Kancanara, Kāñcanāra: 6 definitions
Kancanara means something in Hinduism, Sanskrit, Marathi. If you want to know the exact meaning, history, etymology or English translation of this term then check out the descriptions on this page. Add your comment or reference to a book if you want to contribute to this summary article.
Alternative spellings of this word include Kanchanara.
Ayurveda (science of life)Source: Wisdom Library: Āyurveda and botany
Kāñcanāra (काञ्चनार) is another name (synonym) for Karbudāra, which is the Sanskrit word for Bauhinia variegata (orchid tree), a plant from the Cleomaceae family. This synonym was identified by Narahari in his 13th-century Rājanighaṇṭu (verse 13.99), which is an Ayurvedic medicinal thesaurus.
Āyurveda (आयुर्वेद, ayurveda) is a branch of Indian science dealing with medicine, herbalism, taxology, anatomy, surgery, alchemy and related topics. Traditional practice of Āyurveda in ancient India dates back to at least the first millenium BC. Literature is commonly written in Sanskrit using various poetic metres.
Shaktism (Shakta philosophy)Source: Wisdom Library: Śrīmad Devī Bhāgavatam
Kāñcanāra (काञ्चनार) is the name of a tree found in maṇidvīpa (Śakti’s abode), according to the Devī-bhāgavata-purāṇa 12.10. Accordingly, these trees always bear flowers, fruits and new leaves, and the sweet fragrance of their scent is spread across all the quarters in this place. The trees (e.g. Kāñcanāra) attract bees and birds of various species and rivers are seen flowing through their forests carrying many juicy liquids. Maṇidvīpa is defined as the home of Devī, built according to her will. It is compared with Sarvaloka, as it is superior to all other lokas.
The Devī-bhāgavata-purāṇa, or Śrīmad-devī-bhāgavatam, is categorised as a Mahāpurāṇa, a type of Sanskrit literature containing cultural information on ancient India, religious/spiritual prescriptions and a range of topics concerning the various arts and sciences. The whole text is composed of 18,000 metrical verses, possibly originating from before the 6th century.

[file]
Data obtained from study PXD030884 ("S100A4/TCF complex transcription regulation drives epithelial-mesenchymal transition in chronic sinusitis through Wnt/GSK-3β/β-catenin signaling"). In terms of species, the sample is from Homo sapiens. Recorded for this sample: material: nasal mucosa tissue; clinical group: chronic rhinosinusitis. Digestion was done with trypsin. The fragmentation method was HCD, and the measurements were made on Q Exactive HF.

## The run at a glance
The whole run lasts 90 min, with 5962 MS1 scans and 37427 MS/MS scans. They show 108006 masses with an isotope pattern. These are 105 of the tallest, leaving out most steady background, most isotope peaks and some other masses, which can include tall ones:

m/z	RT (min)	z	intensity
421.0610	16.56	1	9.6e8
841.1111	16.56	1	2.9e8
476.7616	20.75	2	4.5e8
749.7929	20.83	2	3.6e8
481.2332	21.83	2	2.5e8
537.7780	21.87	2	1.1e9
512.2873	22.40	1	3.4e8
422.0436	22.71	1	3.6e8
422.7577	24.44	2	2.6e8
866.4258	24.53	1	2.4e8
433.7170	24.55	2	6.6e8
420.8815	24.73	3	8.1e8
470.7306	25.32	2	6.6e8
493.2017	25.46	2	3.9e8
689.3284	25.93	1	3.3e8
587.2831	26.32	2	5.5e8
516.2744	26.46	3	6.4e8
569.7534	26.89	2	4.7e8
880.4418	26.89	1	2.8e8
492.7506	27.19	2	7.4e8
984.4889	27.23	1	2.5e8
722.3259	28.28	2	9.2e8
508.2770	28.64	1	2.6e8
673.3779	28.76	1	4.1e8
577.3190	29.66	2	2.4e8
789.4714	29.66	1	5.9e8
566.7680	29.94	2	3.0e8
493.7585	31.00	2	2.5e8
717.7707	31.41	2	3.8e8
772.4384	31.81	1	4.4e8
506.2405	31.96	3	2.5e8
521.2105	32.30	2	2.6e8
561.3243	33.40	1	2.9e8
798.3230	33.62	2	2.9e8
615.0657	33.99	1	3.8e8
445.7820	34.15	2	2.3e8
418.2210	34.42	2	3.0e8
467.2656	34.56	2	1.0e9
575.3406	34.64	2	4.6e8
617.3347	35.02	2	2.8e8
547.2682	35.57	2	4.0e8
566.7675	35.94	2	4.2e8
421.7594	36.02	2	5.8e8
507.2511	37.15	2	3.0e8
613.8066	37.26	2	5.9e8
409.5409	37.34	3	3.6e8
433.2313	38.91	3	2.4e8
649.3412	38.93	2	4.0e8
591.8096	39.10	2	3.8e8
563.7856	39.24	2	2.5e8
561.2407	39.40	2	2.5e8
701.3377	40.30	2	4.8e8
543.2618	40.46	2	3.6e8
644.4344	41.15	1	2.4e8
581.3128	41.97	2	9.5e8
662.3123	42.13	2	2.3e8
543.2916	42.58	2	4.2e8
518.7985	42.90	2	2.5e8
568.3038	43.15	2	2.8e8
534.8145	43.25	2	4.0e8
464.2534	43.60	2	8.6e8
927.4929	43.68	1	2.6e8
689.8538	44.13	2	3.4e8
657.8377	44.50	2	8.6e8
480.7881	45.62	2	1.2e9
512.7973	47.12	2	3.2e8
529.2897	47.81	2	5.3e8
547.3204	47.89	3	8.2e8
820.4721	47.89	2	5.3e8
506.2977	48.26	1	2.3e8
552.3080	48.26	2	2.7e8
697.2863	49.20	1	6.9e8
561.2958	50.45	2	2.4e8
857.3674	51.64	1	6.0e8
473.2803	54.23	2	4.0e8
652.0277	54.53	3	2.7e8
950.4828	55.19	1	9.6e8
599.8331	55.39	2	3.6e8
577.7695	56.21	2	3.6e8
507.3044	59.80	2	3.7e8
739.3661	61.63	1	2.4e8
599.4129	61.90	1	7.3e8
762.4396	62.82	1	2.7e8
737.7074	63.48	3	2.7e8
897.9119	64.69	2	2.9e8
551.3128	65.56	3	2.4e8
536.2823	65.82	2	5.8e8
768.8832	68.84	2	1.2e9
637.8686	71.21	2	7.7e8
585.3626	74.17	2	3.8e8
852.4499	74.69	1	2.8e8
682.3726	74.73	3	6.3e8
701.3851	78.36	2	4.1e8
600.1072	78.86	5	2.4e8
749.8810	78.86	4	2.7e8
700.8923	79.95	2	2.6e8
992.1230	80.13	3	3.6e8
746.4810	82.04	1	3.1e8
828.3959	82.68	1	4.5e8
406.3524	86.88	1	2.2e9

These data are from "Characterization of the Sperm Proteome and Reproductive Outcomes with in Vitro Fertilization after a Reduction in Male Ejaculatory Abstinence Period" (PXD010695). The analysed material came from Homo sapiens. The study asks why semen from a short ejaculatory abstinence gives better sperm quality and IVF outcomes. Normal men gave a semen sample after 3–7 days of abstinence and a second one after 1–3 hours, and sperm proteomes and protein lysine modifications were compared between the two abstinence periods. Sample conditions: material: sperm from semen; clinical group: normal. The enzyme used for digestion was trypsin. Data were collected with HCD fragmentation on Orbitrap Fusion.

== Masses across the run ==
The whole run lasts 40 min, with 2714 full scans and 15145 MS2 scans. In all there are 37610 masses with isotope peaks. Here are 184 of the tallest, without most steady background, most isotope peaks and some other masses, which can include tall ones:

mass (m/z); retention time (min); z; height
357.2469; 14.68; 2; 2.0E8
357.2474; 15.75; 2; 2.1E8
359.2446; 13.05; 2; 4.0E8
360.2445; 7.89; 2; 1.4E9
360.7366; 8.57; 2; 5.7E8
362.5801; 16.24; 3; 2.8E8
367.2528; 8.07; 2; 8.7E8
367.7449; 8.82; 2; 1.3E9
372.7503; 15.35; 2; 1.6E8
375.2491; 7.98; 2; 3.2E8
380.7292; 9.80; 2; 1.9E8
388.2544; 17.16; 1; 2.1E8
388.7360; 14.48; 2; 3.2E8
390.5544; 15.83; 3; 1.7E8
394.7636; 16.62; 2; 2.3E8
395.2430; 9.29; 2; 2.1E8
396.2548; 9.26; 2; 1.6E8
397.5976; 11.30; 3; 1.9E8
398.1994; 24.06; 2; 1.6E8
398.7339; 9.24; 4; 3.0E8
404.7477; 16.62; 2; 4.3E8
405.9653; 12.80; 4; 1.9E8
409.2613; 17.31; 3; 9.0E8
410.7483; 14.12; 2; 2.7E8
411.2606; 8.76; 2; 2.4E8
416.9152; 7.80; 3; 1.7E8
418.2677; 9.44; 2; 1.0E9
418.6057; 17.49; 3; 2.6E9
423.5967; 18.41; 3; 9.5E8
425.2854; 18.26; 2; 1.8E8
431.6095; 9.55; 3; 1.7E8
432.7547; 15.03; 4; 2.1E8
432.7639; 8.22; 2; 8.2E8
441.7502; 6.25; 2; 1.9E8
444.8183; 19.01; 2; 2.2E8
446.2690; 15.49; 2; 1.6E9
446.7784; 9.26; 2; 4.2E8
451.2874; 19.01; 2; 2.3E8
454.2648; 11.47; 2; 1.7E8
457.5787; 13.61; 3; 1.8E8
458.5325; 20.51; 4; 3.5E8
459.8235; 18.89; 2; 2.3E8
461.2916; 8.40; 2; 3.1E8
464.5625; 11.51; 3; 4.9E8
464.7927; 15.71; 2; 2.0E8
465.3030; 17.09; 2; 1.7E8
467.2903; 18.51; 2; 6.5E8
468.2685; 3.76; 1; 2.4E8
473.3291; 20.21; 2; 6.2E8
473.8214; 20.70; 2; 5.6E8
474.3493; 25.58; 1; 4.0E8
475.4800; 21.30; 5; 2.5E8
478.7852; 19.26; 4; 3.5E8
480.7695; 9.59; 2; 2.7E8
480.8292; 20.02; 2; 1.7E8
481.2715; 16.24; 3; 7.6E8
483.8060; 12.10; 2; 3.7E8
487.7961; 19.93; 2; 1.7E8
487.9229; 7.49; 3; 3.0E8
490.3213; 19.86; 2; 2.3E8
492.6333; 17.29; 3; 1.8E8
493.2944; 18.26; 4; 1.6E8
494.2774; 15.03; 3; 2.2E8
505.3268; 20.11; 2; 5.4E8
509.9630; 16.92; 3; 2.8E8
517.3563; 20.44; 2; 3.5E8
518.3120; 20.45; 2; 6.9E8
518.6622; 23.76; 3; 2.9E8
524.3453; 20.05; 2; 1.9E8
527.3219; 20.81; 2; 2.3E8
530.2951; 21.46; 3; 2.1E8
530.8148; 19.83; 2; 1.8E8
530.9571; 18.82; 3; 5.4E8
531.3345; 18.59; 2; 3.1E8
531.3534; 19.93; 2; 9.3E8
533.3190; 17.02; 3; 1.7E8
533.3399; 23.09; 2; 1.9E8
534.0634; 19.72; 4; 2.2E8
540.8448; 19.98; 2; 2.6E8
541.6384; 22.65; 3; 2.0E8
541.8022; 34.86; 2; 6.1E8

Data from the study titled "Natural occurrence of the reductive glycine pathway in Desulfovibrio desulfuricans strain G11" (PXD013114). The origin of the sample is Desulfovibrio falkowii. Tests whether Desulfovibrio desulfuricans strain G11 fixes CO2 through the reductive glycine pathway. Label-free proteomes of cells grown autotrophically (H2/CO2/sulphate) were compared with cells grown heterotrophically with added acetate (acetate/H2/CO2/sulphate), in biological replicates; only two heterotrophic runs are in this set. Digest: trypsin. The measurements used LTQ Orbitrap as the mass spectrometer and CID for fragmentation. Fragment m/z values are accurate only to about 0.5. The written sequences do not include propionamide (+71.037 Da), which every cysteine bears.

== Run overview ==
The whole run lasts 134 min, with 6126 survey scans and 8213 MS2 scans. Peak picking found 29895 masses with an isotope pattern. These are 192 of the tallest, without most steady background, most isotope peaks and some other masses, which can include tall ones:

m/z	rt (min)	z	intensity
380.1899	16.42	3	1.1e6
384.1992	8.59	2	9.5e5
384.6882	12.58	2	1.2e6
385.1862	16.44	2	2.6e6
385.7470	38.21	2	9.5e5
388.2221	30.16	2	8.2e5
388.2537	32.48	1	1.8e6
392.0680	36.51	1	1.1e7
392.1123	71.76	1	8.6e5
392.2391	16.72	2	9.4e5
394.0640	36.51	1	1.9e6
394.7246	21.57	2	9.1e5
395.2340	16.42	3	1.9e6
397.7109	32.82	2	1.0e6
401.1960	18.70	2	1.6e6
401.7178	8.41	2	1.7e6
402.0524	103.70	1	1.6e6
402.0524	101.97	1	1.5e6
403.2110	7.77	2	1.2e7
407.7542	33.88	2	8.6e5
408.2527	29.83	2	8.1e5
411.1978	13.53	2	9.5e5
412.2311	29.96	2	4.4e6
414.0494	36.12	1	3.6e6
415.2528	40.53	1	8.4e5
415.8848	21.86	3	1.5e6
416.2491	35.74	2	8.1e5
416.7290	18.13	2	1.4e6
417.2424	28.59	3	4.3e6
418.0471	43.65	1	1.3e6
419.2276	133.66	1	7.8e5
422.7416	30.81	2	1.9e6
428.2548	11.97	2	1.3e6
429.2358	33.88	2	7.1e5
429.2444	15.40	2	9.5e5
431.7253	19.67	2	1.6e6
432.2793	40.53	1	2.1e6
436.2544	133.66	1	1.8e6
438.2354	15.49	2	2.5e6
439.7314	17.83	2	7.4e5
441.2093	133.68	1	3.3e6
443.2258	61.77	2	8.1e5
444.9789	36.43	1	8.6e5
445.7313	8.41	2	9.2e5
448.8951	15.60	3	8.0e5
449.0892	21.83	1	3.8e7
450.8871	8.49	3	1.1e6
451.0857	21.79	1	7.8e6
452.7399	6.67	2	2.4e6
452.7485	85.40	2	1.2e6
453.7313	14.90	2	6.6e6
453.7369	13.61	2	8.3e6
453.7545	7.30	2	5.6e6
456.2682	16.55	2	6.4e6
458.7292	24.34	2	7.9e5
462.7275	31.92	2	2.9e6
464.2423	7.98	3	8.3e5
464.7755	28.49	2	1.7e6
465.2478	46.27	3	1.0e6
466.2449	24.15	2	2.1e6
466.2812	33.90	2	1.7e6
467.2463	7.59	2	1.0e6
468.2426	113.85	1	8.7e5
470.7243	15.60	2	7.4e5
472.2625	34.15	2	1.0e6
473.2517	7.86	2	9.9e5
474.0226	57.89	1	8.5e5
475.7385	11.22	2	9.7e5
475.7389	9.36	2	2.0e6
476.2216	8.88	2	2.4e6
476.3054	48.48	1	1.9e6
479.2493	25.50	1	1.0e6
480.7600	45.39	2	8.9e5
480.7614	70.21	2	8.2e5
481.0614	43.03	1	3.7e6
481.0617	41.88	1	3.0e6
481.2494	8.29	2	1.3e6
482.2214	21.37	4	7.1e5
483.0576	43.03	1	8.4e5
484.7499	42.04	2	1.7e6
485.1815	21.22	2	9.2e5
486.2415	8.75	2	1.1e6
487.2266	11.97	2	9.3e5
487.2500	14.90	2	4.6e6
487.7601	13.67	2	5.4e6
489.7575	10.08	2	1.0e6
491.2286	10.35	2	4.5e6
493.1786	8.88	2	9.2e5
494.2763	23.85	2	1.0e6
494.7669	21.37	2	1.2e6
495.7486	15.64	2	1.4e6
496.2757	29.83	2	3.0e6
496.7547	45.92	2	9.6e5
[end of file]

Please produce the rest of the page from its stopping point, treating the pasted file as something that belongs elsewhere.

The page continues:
Shakta (शाक्त, śākta) or Shaktism (śāktism) represents a tradition of Hinduism where the Goddess (Devi) is revered and worshipped. Shakta literature includes a range of scriptures, including various Agamas and Tantras, although its roots may be traced back to the Vedas.
Languages of India and abroad
Marathi-English dictionarySource: DDSA: The Molesworth Marathi and English Dictionary
kāñcanāra (कांचनार).—m (kāñcana S) Mountain ebony.
Marathi is an Indo-European language having over 70 million native speakers people in (predominantly) Maharashtra India. Marathi, like many other Indo-Aryan languages, evolved from early forms of Prakrit, which itself is a subset of Sanskrit, one of the most ancient languages of the world.
Sanskrit dictionarySource: DDSA: The practical Sanskrit-English dictionary
Kāñcanāra (काञ्चनार).—The Kovidāra tree.
Derivable forms: kāñcanāraḥ (काञ्चनारः).
See also (synonyms): kāñcanāla.Source: Cologne Digital Sanskrit Dictionaries: Monier-Williams Sanskrit-English Dictionary
Kāñcanāra (काञ्चनार):—[from kāñc] m. mountain ebony (Bauhinia variegata), [Bhāvaprakāśa; Bālarāmāyaṇa]
[Sanskrit to German] (Deutsch Wörterbuch)Source: Cologne Digital Sanskrit Dictionaries: Böhtlingk and Roth Grosses Petersburger Wörterbuch
Kāñcanāra (काञ्चनार):—(von kāñcana) m. Bauhinia variegata (s. kāñcanaka) [Hemacandra’s Anekārthasaṃgraha 3, 365.] [Rājanirghaṇṭa im Śabdakalpadruma]
Sanskrit, also spelled संस्कृतम् (saṃskṛtam), is an ancient language of India commonly seen as the grandmother of the Indo-European language family (even English!). Closely allied with Prakrit and Pali, Sanskrit is more exhaustive in both grammar and terms and has the most extensive collection of literature in the world, greatly surpassing its sister-languages Greek and Latin.
See also (Relevant definitions)
Starts with: Kancanaraka.
Ends with: Satkancanara.
Search found 5 books and stories containing Kancanara, Kāñcanāra; (plurals include: Kancanaras, Kāñcanāras). You can also click to the full overview containing English textual excerpts. Below are direct links for the most relevant articles:
Trishashti Shalaka Purusha Caritra (by Helen M. Johnson)
The Shiva Purana (by J. L. Shastri)
Chapter 50 - Śukra learns Mṛtasañjīvanī lore < [Section 2.5 - Rudra-saṃhitā (5): Yuddha-khaṇḍa]
The Devi Bhagavata Purana (by Swami Vijñanananda)
The Brahma Purana (by G. P. Bhatt)
The Skanda Purana (by G. V. Tagare)